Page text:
Phnom Penh got its own world class cardiological hospital with the opening of the
Centre de Cardiologie de Phnom Penh on Monivong Boulevard on April 23.
One of the 67 children who were taken to the hospital on opening day, April 23, gets some free treatment for heart-related problems.
The hospital, which boasts the latest in medical technology, is the long held dream
of ebullient French biologist Jean-Claude Prandi.
"When we finished at the [Saigon] Institute of the Heart in 1992 we said 'why
not Phnom Penh?'" Prandi said of the hospital's foundation.
The $4.5 million required to establish the hospital was raised in France through
private donations, with 75% of the money coming from just one philanthropic family.
The hospital will maintain curative and preventative programs with the hope of tackling
the high rates of heart disease among Cambodian children, supported by individual
"In Cambodia there's anything from 10,000 to 50,000 children with heart problems,"said
Those heart problems, Prandi says, are in 50% of the cases acquired rather than congenital,
something almost unheard of in Western countries. The heart ailments are rooted in
untreated streptococcus infections in children which produce a toxin which attacks
the heart valves.
"For just $2 worth of [penicillin] we can prevent this [condition]" Prandi
In response to the high rates of heart disease, the hospital will provide free treatment
to Cambodian children and low cost care to adult heart patients. With final touches
to the facility complete the hospital took charge of 67 children on the opening day,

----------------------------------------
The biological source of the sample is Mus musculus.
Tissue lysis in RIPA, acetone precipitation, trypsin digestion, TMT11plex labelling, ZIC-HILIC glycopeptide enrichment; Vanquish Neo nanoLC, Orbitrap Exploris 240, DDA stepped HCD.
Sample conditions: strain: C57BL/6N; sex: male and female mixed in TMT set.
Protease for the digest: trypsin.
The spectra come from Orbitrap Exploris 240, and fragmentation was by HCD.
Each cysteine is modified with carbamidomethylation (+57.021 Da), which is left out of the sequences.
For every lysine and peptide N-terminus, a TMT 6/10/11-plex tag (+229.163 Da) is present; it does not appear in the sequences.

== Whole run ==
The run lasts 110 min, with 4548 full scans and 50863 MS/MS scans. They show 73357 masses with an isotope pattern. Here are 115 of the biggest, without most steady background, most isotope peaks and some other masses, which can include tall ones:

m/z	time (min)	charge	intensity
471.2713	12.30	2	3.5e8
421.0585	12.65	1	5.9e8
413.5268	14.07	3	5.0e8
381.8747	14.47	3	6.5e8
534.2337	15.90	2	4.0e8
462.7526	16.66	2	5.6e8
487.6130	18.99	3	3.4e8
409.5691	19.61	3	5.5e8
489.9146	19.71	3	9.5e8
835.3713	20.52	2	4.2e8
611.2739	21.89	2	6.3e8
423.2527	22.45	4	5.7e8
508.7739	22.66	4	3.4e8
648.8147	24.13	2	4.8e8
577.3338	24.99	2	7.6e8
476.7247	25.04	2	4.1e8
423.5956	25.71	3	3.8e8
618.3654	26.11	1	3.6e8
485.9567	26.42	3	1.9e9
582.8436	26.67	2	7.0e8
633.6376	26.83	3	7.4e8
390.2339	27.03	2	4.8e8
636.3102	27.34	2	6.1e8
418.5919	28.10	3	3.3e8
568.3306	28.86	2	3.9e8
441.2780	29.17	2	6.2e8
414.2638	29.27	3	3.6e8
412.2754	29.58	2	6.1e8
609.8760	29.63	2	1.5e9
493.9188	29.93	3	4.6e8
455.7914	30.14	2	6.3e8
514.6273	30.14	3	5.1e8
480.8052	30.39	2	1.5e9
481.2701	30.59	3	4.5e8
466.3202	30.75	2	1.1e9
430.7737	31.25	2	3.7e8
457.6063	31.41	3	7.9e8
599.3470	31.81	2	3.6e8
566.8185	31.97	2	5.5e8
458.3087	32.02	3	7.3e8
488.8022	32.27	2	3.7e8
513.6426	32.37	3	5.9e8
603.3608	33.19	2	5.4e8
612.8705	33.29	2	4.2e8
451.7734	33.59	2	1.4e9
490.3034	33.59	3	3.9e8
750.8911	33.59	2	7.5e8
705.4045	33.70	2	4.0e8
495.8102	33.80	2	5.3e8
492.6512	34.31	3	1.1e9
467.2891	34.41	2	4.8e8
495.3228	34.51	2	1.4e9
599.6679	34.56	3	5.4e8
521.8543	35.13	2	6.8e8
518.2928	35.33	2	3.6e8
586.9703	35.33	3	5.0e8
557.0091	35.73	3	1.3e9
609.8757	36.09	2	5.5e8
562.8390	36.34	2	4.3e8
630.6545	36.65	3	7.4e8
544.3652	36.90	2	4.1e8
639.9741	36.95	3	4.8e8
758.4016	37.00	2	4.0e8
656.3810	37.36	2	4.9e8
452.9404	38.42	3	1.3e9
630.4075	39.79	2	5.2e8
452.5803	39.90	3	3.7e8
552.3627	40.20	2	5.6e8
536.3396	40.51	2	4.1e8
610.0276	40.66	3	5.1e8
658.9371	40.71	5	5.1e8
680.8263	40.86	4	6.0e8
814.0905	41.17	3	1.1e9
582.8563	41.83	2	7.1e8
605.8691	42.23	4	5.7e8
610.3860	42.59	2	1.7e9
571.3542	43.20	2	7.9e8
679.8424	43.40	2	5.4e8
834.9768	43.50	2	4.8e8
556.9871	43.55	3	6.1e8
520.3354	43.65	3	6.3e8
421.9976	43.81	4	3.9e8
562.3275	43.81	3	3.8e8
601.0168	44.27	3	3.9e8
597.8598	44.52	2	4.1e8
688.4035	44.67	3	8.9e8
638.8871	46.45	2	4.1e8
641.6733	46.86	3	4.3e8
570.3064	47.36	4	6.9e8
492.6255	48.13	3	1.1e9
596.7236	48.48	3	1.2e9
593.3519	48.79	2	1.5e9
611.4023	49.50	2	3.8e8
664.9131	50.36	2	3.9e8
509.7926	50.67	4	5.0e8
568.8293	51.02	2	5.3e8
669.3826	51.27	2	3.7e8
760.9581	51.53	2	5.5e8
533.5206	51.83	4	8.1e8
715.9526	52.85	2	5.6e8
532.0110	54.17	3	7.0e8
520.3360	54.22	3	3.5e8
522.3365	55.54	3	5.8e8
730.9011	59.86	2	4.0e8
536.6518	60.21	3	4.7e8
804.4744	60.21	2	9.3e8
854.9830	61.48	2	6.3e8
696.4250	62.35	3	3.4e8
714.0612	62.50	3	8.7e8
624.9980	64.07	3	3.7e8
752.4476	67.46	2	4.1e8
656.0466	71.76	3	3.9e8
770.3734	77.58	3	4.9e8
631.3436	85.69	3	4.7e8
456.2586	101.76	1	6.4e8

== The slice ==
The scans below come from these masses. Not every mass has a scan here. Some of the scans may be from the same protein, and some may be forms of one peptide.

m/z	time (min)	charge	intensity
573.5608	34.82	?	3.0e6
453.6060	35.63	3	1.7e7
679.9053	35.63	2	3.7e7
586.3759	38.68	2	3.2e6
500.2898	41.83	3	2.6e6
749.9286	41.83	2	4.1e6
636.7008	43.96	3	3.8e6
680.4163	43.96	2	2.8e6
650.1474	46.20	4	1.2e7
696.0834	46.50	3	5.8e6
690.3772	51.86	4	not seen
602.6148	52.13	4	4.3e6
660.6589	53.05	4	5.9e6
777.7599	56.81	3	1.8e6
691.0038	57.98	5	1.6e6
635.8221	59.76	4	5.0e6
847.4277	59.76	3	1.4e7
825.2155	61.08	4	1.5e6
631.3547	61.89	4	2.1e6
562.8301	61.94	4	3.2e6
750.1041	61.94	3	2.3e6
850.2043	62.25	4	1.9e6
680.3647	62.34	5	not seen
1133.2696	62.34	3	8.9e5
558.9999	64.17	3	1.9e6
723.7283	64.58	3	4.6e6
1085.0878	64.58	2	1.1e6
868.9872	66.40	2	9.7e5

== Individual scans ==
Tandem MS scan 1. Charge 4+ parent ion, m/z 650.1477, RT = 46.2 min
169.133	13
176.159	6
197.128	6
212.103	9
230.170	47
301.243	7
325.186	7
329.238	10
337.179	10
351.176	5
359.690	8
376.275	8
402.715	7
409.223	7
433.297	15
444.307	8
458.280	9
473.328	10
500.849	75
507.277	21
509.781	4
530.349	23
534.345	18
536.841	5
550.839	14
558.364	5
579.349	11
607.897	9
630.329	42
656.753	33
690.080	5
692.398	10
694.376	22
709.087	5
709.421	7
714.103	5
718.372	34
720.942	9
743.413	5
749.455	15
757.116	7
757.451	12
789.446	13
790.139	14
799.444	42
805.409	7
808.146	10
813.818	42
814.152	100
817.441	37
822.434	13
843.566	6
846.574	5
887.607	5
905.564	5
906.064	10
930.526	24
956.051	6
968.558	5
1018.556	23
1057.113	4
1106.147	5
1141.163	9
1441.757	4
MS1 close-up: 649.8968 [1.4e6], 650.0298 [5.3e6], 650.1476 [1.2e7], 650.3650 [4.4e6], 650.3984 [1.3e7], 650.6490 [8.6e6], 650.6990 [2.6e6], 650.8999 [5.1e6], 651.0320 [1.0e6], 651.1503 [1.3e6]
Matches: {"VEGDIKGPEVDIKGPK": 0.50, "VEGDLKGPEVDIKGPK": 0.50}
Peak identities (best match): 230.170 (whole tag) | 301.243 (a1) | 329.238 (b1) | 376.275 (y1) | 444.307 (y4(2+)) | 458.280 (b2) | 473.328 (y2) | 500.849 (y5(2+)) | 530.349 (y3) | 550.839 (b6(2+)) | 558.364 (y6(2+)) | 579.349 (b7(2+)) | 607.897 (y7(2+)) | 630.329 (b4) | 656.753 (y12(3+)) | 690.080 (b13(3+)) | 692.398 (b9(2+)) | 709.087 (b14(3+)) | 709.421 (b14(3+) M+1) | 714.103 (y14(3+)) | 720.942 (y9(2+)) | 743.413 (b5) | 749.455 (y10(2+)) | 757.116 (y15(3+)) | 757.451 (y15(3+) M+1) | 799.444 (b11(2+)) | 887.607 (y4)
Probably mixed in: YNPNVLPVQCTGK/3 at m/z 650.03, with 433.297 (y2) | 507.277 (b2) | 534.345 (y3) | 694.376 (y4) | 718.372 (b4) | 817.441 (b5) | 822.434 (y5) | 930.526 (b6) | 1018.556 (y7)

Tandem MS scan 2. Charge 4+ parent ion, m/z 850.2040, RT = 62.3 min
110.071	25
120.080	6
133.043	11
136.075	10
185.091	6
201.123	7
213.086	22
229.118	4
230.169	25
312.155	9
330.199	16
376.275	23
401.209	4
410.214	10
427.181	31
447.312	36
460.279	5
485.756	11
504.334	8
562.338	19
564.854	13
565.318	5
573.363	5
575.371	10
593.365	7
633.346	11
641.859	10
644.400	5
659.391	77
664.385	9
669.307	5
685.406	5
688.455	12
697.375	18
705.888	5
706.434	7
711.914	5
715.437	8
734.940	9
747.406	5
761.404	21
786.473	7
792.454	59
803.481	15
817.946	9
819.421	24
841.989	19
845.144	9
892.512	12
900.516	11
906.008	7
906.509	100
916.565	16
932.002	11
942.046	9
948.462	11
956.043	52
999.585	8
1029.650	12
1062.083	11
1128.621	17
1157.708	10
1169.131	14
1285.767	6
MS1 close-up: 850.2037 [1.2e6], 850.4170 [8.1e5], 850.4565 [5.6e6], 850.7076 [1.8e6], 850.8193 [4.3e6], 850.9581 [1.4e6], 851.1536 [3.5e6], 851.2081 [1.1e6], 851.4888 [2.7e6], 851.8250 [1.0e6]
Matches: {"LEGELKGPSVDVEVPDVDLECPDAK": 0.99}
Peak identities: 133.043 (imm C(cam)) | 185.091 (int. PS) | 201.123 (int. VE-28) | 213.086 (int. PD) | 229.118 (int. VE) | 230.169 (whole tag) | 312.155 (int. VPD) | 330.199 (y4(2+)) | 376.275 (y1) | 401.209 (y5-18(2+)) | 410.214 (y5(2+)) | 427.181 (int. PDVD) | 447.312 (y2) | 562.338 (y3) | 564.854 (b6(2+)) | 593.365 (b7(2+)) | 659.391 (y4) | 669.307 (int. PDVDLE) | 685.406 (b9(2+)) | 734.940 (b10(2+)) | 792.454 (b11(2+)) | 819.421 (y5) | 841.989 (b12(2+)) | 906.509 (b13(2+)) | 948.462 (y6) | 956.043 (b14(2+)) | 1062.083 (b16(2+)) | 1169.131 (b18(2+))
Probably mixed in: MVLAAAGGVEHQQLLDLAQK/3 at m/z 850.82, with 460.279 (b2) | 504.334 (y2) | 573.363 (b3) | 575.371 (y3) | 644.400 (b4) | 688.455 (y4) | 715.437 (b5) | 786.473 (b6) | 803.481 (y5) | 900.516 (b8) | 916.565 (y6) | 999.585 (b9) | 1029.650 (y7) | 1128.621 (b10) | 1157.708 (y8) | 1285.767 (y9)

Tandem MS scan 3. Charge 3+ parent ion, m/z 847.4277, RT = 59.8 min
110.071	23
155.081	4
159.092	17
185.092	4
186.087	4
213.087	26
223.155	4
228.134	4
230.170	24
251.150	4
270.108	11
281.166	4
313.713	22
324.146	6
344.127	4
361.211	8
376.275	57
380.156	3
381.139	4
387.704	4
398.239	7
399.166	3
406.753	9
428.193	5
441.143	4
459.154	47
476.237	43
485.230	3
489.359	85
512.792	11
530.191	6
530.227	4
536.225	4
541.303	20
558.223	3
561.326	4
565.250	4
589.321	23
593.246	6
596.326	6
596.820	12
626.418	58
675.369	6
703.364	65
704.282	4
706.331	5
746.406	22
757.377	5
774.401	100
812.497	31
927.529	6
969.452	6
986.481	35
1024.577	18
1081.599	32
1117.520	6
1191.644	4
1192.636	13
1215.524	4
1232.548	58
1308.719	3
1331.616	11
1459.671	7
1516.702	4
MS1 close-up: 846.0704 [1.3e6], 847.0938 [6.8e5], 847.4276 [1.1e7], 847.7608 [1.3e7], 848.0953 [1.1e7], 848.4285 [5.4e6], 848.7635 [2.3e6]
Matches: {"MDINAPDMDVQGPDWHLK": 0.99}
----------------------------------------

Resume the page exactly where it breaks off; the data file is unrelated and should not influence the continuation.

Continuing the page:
the first from a database of 1000 children set to receive treatment over the first
two years of the hospital's operation.
With a volunteer staff of seven expatriates including two heart surgeons and a training
program for Cambodian health professionals, Prandi hopes to build Cambodia's capacity
for the treatment of heart disease.
"We have 25 Cambodian [health professionals] being trained in France and Saigon
at the moment" said Prandi, adding that he hoped that the hospital could be
entirely staffed by Cambodian nationals in five to 10 years.
Prandi says the existence of the hospital will also forestall the need for Cambodians
to go abroad for expensive treatment.
"Our mid-price for open heart surgery should be around $2,000," Prandi
said. "This is nothing because in Boston this costs $100,000, in Singapore $15,000
and Bangkok between $11,000 and $15,000."
Prandi was uncertain whether the new hospital's cut-rate heart surgery costs would,
like Thailand and Singapore, attract large numbers of expatriate heart patients unable
to afford such surgery in their own country.